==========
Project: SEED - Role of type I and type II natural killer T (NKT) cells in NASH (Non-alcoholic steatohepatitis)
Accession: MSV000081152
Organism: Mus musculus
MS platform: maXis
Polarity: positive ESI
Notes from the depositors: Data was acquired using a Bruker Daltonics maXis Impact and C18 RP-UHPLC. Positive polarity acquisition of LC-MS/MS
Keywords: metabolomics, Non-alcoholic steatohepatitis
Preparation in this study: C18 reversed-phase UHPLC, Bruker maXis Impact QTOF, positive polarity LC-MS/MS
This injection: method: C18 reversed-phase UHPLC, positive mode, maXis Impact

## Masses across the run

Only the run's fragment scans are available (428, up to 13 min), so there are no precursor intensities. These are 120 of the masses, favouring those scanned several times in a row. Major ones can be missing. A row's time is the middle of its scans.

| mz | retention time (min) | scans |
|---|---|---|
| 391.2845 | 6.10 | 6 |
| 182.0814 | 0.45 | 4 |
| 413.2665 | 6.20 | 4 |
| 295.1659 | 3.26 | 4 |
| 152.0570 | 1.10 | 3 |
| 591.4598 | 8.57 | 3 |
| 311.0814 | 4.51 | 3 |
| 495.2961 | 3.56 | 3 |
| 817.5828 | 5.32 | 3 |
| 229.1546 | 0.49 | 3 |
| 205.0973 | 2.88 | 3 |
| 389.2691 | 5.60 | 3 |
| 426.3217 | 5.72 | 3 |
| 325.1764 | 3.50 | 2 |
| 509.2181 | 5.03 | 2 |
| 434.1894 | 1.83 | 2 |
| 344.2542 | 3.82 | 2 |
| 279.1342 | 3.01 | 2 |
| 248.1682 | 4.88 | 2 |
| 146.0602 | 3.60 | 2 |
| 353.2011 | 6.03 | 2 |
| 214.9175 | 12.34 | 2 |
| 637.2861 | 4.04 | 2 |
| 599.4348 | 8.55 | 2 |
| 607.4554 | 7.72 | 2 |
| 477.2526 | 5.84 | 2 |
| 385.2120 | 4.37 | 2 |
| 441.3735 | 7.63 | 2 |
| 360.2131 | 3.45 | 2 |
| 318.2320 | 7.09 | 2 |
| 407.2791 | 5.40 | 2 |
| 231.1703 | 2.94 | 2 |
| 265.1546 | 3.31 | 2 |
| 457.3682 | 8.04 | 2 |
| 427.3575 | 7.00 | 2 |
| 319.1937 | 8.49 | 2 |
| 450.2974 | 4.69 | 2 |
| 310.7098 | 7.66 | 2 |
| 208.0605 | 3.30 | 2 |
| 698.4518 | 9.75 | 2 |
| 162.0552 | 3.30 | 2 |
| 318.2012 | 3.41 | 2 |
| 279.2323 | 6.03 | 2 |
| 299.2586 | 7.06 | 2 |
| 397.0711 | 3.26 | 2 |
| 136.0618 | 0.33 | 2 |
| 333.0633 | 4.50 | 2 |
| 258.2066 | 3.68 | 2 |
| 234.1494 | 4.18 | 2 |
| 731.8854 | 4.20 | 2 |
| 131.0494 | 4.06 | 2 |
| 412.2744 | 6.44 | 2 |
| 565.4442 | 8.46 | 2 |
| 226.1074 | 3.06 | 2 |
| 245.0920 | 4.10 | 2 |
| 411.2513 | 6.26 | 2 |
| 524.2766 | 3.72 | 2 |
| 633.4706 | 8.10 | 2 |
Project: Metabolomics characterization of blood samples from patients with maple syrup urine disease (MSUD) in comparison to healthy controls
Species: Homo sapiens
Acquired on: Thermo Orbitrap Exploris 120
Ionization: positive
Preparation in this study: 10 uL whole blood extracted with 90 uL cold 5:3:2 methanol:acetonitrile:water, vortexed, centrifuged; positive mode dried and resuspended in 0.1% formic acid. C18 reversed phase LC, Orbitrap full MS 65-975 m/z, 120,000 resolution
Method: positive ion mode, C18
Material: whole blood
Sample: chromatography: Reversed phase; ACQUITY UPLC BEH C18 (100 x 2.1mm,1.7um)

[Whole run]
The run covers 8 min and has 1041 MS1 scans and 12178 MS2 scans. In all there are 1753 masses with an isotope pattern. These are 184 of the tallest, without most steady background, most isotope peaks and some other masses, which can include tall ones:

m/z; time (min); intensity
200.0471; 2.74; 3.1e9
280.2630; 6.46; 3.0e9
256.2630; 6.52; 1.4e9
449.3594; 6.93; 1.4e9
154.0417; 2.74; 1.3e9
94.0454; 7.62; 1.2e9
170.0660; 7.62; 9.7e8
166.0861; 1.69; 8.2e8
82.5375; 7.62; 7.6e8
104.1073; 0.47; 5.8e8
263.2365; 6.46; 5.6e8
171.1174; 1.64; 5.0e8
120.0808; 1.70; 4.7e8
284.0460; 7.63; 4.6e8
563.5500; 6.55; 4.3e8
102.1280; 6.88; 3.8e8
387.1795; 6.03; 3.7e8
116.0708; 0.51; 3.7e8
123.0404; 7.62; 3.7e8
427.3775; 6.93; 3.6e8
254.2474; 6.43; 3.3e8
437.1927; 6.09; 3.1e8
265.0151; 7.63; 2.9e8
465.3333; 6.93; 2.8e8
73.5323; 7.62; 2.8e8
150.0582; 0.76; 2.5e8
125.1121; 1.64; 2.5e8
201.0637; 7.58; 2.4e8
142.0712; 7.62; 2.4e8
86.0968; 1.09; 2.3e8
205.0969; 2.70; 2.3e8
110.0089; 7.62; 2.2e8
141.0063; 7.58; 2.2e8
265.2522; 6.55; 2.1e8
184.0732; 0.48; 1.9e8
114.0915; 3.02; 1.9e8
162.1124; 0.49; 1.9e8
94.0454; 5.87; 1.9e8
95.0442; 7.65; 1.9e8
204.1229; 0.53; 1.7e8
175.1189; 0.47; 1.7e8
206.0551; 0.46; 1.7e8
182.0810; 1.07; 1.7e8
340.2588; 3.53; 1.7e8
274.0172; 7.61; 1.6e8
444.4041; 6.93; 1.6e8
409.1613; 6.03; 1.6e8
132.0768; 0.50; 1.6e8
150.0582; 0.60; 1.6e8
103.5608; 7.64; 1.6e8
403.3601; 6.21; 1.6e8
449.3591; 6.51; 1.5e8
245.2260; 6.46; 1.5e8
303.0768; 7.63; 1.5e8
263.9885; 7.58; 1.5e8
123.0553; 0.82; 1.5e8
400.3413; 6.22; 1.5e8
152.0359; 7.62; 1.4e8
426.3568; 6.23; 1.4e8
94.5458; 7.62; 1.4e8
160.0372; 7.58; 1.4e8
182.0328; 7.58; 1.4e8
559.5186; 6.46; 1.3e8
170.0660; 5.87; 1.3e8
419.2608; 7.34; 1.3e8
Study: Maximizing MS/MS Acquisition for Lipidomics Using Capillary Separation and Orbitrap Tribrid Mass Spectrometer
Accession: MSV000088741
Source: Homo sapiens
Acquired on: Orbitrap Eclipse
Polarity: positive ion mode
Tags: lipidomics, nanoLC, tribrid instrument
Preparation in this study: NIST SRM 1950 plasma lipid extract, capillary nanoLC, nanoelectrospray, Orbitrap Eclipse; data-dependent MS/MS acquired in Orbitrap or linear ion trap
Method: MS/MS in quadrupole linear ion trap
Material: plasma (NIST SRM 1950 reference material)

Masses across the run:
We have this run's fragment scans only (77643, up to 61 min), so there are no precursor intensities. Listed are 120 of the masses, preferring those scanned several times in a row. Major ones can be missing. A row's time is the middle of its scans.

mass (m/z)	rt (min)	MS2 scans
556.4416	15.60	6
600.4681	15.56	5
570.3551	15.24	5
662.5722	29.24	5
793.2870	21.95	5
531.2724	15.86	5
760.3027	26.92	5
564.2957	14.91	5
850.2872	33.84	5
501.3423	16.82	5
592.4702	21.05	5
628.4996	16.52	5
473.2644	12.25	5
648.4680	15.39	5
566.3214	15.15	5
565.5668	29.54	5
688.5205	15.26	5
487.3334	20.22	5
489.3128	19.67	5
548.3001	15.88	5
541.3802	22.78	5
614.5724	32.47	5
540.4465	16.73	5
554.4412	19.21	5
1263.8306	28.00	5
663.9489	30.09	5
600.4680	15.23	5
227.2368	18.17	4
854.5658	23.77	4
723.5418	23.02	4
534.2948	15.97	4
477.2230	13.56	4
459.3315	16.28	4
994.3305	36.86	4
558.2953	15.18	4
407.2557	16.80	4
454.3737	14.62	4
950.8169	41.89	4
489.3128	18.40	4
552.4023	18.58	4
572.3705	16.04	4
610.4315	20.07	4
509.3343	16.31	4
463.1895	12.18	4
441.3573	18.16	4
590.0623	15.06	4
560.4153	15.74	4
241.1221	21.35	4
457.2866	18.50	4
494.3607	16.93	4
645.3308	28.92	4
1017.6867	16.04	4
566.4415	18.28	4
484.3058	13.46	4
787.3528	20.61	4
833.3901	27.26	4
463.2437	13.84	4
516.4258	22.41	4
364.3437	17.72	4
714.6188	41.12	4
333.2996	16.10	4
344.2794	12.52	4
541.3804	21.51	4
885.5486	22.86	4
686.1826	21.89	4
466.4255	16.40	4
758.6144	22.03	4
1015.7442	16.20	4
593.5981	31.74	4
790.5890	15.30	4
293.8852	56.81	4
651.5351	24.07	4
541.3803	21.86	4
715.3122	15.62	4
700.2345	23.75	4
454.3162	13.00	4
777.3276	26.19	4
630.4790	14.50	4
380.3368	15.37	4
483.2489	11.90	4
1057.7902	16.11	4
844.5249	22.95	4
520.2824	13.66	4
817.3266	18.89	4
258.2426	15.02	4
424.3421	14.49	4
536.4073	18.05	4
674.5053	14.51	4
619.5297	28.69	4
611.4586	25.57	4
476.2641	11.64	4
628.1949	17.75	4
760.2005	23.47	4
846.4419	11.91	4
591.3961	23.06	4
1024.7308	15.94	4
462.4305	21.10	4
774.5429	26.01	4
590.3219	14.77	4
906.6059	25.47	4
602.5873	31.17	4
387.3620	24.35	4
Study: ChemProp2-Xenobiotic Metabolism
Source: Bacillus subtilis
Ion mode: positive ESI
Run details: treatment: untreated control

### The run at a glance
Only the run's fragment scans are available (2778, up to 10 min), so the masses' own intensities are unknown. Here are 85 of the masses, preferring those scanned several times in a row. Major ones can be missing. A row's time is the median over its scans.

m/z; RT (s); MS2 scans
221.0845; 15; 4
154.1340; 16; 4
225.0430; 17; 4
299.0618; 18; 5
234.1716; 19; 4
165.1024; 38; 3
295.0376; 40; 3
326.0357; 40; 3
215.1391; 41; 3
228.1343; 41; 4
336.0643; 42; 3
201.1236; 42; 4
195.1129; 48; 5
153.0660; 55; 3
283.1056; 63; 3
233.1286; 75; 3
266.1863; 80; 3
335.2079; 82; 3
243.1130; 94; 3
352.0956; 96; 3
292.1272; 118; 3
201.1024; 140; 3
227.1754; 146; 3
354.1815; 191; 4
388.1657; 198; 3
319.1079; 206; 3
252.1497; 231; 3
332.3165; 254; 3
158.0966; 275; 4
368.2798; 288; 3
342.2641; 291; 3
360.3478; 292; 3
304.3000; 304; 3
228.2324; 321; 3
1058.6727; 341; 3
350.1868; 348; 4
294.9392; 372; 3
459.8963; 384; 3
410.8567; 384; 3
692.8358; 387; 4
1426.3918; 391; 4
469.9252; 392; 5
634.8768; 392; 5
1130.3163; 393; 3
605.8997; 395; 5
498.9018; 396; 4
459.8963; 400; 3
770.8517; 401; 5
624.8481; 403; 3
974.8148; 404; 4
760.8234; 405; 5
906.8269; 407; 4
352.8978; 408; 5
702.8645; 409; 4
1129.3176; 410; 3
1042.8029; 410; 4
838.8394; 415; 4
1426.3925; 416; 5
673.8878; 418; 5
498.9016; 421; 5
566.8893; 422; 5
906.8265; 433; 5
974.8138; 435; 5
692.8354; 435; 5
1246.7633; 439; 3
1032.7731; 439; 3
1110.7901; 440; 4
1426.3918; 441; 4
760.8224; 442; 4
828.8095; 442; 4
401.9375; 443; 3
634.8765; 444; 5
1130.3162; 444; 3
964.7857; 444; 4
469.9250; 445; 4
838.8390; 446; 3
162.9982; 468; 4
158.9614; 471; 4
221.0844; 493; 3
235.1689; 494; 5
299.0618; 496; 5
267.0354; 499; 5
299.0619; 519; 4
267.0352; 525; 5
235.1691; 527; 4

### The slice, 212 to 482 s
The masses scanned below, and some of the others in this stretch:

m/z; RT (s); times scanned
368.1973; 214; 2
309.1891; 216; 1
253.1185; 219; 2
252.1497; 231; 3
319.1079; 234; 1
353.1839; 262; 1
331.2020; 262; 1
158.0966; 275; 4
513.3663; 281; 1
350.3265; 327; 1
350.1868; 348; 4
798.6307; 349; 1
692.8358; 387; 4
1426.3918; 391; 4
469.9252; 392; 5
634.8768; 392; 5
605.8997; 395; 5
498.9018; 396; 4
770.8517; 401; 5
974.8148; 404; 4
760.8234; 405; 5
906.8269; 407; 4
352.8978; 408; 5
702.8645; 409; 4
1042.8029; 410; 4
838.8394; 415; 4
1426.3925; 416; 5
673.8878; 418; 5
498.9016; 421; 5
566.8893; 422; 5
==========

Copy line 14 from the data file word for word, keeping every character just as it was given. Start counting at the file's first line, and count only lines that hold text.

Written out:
| 391.2845 | 6.10 | 6 |